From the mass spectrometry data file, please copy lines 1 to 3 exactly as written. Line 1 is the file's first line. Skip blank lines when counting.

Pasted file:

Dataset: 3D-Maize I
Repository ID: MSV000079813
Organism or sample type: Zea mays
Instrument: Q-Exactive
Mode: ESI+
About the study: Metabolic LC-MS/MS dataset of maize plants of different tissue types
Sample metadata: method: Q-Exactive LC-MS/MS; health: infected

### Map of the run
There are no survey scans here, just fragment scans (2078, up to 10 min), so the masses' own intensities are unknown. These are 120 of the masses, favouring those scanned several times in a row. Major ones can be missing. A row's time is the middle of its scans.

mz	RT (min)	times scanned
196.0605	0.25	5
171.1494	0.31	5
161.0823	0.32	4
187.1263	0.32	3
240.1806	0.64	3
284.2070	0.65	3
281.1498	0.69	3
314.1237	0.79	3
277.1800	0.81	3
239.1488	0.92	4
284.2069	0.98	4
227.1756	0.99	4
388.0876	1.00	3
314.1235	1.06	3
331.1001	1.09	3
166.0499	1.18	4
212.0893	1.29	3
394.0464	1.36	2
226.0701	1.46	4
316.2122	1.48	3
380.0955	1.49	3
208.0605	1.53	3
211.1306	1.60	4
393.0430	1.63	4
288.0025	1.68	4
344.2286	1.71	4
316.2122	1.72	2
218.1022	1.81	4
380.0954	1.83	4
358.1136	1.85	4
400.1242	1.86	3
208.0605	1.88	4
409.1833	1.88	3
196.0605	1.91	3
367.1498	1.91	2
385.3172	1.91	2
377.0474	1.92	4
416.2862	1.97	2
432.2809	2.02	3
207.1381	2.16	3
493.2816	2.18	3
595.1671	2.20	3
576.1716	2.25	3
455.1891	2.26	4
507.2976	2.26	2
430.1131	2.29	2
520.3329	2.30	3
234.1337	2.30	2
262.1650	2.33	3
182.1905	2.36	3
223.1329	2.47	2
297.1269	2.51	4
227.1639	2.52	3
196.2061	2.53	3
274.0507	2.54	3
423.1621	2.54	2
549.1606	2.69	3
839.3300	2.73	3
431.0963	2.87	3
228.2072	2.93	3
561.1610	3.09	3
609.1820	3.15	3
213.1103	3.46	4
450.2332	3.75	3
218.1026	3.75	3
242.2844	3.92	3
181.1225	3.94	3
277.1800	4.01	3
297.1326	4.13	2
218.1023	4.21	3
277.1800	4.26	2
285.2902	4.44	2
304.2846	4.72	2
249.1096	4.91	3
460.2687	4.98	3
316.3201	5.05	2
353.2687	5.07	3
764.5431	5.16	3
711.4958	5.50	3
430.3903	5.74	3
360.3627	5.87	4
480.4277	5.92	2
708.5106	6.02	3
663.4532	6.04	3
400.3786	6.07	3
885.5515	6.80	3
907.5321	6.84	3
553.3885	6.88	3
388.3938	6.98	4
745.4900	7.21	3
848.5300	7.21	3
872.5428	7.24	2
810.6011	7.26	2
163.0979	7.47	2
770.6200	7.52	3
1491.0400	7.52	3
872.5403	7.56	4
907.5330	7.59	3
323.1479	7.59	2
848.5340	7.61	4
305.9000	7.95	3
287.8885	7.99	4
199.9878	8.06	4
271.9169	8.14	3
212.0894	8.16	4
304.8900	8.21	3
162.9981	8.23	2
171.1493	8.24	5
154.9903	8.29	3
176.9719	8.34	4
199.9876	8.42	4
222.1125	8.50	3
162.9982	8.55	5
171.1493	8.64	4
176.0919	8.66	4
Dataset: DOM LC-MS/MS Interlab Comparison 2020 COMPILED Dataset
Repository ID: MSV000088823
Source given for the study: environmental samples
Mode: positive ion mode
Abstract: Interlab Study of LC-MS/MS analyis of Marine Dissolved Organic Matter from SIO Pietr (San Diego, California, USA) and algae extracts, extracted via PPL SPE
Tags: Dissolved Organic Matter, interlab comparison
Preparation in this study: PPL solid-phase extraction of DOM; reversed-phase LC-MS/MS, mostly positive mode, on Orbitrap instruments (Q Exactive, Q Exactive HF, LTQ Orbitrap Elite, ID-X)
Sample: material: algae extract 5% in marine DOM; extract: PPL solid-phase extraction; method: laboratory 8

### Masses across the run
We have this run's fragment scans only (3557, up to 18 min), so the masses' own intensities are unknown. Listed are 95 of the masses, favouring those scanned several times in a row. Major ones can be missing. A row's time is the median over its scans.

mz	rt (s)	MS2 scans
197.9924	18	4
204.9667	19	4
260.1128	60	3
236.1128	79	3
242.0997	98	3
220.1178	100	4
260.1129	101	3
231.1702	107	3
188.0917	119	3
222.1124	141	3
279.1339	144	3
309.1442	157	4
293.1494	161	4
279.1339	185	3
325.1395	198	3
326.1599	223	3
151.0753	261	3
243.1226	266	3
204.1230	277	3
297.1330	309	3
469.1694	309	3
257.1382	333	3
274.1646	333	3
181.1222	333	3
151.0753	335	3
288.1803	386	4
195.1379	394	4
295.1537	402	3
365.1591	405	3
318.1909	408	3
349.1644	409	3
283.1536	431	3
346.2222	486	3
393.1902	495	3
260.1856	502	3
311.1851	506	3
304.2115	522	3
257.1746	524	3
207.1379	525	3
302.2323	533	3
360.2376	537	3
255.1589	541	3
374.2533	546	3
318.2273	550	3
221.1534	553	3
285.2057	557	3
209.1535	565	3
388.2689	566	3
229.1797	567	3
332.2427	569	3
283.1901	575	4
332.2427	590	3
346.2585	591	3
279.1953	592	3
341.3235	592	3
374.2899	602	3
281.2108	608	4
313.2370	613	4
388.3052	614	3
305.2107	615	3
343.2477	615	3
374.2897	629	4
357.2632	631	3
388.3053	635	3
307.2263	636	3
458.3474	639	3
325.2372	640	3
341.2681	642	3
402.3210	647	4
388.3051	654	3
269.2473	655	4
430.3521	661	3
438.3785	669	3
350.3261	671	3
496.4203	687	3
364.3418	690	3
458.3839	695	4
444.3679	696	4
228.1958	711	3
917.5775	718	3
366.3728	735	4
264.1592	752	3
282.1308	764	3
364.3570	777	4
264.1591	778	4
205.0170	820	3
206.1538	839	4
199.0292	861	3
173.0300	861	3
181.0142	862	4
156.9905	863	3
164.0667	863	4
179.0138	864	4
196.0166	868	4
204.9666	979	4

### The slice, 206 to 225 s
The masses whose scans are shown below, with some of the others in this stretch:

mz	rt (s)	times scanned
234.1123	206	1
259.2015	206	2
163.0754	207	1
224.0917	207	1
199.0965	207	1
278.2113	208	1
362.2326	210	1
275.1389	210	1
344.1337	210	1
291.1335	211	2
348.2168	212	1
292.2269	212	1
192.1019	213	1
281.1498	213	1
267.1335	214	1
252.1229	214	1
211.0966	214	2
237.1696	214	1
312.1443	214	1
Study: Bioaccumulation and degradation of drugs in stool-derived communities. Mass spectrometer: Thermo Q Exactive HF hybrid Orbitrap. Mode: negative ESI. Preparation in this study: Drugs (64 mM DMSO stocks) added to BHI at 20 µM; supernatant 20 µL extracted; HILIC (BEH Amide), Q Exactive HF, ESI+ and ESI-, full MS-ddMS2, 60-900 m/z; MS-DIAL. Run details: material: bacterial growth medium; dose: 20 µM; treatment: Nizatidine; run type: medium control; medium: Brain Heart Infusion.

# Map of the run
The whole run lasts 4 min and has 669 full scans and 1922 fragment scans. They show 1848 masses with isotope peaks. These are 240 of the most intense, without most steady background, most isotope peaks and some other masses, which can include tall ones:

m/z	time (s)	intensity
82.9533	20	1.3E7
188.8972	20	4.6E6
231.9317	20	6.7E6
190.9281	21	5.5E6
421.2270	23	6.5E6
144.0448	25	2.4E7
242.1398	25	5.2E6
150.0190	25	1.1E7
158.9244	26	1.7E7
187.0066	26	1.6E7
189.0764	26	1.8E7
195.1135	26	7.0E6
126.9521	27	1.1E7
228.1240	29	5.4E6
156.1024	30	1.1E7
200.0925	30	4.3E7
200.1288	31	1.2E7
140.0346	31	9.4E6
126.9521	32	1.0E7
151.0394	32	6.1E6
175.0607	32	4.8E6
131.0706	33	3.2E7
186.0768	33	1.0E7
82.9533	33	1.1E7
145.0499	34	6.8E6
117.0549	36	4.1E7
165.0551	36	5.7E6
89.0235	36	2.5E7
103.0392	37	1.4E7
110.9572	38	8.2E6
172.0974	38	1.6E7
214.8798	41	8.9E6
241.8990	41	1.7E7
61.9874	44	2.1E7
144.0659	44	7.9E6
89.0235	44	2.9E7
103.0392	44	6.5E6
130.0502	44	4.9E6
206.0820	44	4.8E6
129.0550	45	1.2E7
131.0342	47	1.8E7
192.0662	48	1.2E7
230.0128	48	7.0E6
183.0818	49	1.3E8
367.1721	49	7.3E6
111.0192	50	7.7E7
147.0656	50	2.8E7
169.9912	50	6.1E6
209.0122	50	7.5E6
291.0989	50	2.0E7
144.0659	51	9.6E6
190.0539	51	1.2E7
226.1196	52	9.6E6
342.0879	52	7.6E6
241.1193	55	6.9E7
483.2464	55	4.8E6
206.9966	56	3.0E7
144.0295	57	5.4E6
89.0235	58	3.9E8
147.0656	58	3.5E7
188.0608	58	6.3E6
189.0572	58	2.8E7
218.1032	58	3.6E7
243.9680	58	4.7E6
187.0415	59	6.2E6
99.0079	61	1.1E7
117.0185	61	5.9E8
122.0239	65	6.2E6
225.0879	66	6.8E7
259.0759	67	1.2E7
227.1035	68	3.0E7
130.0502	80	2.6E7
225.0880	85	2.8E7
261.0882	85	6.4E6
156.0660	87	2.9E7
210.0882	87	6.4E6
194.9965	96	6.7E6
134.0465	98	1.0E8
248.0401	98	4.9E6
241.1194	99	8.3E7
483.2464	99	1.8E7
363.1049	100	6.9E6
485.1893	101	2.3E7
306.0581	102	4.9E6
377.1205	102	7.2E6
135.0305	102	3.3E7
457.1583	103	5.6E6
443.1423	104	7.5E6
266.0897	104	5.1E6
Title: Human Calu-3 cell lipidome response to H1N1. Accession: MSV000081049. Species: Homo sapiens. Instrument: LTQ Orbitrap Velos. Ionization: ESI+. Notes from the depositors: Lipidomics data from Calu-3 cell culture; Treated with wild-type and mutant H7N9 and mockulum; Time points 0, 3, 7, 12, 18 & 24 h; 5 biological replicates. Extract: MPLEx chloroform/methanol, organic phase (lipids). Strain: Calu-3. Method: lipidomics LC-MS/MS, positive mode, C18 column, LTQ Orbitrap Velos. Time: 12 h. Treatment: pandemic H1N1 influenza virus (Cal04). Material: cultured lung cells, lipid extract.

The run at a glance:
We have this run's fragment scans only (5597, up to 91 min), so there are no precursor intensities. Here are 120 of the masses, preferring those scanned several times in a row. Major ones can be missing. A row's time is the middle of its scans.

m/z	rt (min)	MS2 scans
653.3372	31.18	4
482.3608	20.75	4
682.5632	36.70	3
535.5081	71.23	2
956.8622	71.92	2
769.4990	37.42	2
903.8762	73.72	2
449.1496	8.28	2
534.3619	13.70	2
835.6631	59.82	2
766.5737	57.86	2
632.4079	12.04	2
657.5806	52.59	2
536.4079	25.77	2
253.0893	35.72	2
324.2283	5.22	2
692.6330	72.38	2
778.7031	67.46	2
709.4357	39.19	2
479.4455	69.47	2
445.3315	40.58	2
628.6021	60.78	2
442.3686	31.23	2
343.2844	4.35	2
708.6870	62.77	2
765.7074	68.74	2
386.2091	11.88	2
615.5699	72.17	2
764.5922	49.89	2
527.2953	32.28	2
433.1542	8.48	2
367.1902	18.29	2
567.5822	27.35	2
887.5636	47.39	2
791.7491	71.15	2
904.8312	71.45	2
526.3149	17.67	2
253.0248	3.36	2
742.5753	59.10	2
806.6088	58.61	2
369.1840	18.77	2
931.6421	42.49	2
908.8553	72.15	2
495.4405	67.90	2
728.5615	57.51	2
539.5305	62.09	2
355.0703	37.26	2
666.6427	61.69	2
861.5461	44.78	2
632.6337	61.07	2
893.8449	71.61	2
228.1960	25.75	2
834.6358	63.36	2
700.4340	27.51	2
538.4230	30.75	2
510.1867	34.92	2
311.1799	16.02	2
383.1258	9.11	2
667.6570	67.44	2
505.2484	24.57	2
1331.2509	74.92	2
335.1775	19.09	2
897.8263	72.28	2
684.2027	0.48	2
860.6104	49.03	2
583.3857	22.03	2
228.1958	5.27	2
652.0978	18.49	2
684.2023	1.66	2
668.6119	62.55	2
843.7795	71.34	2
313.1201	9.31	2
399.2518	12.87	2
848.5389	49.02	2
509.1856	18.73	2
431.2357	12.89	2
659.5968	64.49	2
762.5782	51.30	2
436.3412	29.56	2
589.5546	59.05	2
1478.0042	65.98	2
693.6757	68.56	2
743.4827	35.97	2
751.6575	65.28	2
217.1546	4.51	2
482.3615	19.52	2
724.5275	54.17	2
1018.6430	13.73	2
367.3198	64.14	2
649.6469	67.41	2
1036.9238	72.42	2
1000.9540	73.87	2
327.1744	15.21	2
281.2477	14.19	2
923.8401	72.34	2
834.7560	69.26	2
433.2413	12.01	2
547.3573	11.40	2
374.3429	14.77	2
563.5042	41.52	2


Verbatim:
Dataset: 3D-Maize I
Repository ID: MSV000079813
Organism or sample type: Zea mays